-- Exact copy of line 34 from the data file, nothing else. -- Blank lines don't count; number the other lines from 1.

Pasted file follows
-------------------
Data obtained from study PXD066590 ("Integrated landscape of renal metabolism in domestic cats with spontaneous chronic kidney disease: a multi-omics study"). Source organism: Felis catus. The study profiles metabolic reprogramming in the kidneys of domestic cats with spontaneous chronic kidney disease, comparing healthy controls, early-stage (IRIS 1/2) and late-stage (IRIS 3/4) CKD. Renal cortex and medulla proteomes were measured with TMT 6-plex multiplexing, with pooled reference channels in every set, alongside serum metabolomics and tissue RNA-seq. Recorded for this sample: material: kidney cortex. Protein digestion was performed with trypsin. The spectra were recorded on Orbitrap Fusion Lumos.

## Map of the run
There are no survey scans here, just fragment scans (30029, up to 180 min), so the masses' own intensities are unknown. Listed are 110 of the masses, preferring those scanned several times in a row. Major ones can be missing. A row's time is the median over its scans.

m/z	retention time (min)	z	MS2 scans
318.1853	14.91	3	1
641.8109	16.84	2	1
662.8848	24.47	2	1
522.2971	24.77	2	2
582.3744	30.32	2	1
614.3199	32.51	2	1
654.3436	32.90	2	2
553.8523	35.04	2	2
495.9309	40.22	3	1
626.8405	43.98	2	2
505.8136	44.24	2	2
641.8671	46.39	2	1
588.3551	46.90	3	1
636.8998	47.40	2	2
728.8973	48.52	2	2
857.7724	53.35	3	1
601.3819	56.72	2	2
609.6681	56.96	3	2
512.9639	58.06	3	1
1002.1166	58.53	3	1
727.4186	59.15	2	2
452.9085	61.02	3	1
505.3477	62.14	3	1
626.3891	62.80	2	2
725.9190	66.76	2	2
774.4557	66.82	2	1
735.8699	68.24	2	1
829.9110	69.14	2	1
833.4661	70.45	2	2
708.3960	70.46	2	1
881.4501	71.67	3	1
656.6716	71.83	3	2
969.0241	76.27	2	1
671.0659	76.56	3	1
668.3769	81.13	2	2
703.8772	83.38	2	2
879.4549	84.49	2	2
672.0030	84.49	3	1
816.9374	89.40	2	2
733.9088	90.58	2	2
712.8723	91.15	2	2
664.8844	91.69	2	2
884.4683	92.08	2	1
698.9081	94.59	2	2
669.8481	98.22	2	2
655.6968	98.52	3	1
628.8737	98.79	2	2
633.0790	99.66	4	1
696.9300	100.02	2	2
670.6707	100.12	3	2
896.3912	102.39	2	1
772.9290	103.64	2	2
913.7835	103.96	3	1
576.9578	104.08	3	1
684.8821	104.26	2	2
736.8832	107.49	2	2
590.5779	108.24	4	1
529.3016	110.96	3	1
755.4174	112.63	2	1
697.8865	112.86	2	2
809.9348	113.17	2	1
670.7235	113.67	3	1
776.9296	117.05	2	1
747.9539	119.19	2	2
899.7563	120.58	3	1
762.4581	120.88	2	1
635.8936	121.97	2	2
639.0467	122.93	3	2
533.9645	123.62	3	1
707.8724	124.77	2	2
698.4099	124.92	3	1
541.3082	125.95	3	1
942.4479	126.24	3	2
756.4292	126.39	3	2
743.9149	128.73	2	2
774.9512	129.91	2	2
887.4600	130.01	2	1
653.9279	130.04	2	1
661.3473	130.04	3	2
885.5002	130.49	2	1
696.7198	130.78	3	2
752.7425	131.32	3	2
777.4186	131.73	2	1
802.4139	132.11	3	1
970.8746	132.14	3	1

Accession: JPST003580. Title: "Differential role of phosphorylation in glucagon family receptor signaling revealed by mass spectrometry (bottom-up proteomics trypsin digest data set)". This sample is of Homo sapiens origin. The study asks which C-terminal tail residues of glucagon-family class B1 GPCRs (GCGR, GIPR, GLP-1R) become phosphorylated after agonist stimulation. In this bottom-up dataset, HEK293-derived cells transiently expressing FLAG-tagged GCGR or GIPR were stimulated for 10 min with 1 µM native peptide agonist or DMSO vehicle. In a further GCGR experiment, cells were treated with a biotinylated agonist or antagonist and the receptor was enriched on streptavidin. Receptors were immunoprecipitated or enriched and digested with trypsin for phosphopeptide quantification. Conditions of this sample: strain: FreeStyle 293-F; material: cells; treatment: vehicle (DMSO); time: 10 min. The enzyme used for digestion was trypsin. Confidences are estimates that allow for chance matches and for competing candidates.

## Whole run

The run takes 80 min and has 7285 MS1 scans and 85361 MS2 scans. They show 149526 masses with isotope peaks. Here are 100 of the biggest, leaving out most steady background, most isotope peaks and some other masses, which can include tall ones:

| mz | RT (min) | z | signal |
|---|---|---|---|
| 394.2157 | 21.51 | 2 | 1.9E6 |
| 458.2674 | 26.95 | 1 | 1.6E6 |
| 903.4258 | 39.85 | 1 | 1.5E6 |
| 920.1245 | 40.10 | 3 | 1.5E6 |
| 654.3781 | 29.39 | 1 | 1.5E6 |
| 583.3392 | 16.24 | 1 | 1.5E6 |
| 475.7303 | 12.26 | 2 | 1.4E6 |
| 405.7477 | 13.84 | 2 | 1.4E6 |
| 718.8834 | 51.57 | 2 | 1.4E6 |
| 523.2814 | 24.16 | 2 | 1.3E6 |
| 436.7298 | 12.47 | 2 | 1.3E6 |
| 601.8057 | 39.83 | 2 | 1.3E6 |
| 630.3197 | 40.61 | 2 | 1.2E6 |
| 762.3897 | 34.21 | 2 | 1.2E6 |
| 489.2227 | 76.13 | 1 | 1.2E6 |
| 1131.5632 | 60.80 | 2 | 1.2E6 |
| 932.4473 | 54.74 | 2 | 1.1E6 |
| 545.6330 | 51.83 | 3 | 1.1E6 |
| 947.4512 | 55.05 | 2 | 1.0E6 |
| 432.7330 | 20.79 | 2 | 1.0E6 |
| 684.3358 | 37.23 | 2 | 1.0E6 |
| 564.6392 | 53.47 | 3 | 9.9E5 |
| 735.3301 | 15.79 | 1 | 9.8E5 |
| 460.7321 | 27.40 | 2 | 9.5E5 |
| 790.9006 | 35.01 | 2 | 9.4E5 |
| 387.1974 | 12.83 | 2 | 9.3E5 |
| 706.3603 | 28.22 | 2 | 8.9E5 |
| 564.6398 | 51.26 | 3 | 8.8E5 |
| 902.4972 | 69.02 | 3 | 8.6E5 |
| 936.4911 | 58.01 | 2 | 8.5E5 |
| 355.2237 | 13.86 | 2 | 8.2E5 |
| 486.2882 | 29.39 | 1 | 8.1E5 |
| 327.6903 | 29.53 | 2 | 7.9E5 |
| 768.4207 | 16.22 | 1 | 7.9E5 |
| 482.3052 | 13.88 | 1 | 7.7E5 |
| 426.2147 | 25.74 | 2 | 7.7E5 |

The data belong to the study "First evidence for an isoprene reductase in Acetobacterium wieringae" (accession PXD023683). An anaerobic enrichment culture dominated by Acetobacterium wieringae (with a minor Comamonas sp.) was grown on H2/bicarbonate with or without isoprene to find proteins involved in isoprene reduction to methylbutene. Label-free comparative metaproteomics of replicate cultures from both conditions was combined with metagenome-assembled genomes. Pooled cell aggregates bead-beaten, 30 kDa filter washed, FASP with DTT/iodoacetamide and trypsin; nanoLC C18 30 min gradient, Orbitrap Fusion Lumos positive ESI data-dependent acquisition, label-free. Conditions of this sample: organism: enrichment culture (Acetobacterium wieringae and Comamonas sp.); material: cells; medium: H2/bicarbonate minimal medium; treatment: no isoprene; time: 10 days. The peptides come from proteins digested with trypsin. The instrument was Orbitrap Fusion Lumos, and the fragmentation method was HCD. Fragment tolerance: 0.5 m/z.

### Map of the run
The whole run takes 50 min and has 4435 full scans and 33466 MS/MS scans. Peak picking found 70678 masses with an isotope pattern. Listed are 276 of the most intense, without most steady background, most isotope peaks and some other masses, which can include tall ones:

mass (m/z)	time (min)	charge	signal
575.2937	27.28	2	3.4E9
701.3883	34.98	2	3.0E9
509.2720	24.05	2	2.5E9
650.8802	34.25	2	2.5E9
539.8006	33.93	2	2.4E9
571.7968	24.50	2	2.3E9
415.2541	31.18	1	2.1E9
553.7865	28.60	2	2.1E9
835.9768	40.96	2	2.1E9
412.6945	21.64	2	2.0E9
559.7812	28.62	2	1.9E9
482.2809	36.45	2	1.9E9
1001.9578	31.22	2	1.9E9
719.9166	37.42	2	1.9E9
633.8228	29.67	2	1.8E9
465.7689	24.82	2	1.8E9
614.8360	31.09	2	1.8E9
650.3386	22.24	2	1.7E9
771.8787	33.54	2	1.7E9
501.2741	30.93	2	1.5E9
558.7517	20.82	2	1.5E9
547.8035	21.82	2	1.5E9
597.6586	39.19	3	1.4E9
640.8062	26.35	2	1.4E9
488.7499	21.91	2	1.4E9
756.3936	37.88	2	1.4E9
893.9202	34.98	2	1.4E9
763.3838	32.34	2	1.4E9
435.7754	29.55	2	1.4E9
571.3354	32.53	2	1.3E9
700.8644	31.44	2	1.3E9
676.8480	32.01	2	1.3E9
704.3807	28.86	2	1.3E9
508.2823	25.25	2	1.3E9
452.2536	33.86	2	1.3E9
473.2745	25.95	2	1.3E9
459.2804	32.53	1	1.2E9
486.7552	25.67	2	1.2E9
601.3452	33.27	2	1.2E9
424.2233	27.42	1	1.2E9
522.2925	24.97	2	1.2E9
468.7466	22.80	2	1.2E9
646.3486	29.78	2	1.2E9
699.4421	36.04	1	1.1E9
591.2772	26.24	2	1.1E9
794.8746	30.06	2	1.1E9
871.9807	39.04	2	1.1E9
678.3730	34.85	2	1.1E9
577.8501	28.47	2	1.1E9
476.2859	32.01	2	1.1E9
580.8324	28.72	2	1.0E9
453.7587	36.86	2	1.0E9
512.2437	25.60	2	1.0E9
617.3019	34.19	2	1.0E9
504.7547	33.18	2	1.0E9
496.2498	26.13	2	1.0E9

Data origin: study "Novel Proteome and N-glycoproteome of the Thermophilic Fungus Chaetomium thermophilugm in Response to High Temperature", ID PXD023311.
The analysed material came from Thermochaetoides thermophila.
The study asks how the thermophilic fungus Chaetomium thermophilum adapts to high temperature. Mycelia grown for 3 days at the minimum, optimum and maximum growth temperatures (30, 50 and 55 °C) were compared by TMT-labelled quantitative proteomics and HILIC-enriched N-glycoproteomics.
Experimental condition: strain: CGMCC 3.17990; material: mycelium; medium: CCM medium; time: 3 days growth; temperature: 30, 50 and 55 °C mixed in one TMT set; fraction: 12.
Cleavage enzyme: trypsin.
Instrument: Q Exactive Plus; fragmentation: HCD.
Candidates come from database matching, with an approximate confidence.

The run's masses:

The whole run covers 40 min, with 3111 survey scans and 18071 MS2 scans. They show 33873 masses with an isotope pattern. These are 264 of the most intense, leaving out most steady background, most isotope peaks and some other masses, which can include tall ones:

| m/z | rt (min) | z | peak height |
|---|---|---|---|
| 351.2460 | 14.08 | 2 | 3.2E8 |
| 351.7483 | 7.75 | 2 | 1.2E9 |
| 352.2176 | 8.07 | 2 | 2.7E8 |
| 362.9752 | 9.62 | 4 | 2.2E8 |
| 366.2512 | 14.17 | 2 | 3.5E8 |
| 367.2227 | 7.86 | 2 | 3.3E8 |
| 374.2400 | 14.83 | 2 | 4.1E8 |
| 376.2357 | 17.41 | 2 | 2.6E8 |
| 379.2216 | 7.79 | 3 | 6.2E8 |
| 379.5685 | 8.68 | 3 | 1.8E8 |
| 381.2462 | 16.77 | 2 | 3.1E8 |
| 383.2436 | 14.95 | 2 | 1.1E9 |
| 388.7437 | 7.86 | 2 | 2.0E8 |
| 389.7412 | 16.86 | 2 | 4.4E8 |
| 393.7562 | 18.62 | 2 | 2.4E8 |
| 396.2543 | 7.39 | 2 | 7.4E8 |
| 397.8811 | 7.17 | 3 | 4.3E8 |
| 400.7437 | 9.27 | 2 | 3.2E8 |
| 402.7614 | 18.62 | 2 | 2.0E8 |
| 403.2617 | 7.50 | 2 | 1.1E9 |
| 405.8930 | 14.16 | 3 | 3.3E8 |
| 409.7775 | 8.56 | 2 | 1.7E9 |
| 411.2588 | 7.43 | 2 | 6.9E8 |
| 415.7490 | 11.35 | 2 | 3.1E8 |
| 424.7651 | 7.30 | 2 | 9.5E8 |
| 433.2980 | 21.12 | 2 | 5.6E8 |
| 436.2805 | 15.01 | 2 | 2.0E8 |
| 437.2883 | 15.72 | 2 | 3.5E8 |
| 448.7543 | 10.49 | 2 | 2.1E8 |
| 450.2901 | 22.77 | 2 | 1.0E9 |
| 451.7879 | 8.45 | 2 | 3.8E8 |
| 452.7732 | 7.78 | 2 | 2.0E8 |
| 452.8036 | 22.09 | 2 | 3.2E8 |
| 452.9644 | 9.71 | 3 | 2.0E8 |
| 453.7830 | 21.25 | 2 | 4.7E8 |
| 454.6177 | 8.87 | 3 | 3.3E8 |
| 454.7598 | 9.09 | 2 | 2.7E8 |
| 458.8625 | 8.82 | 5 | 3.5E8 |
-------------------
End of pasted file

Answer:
708.3960	70.46	2	1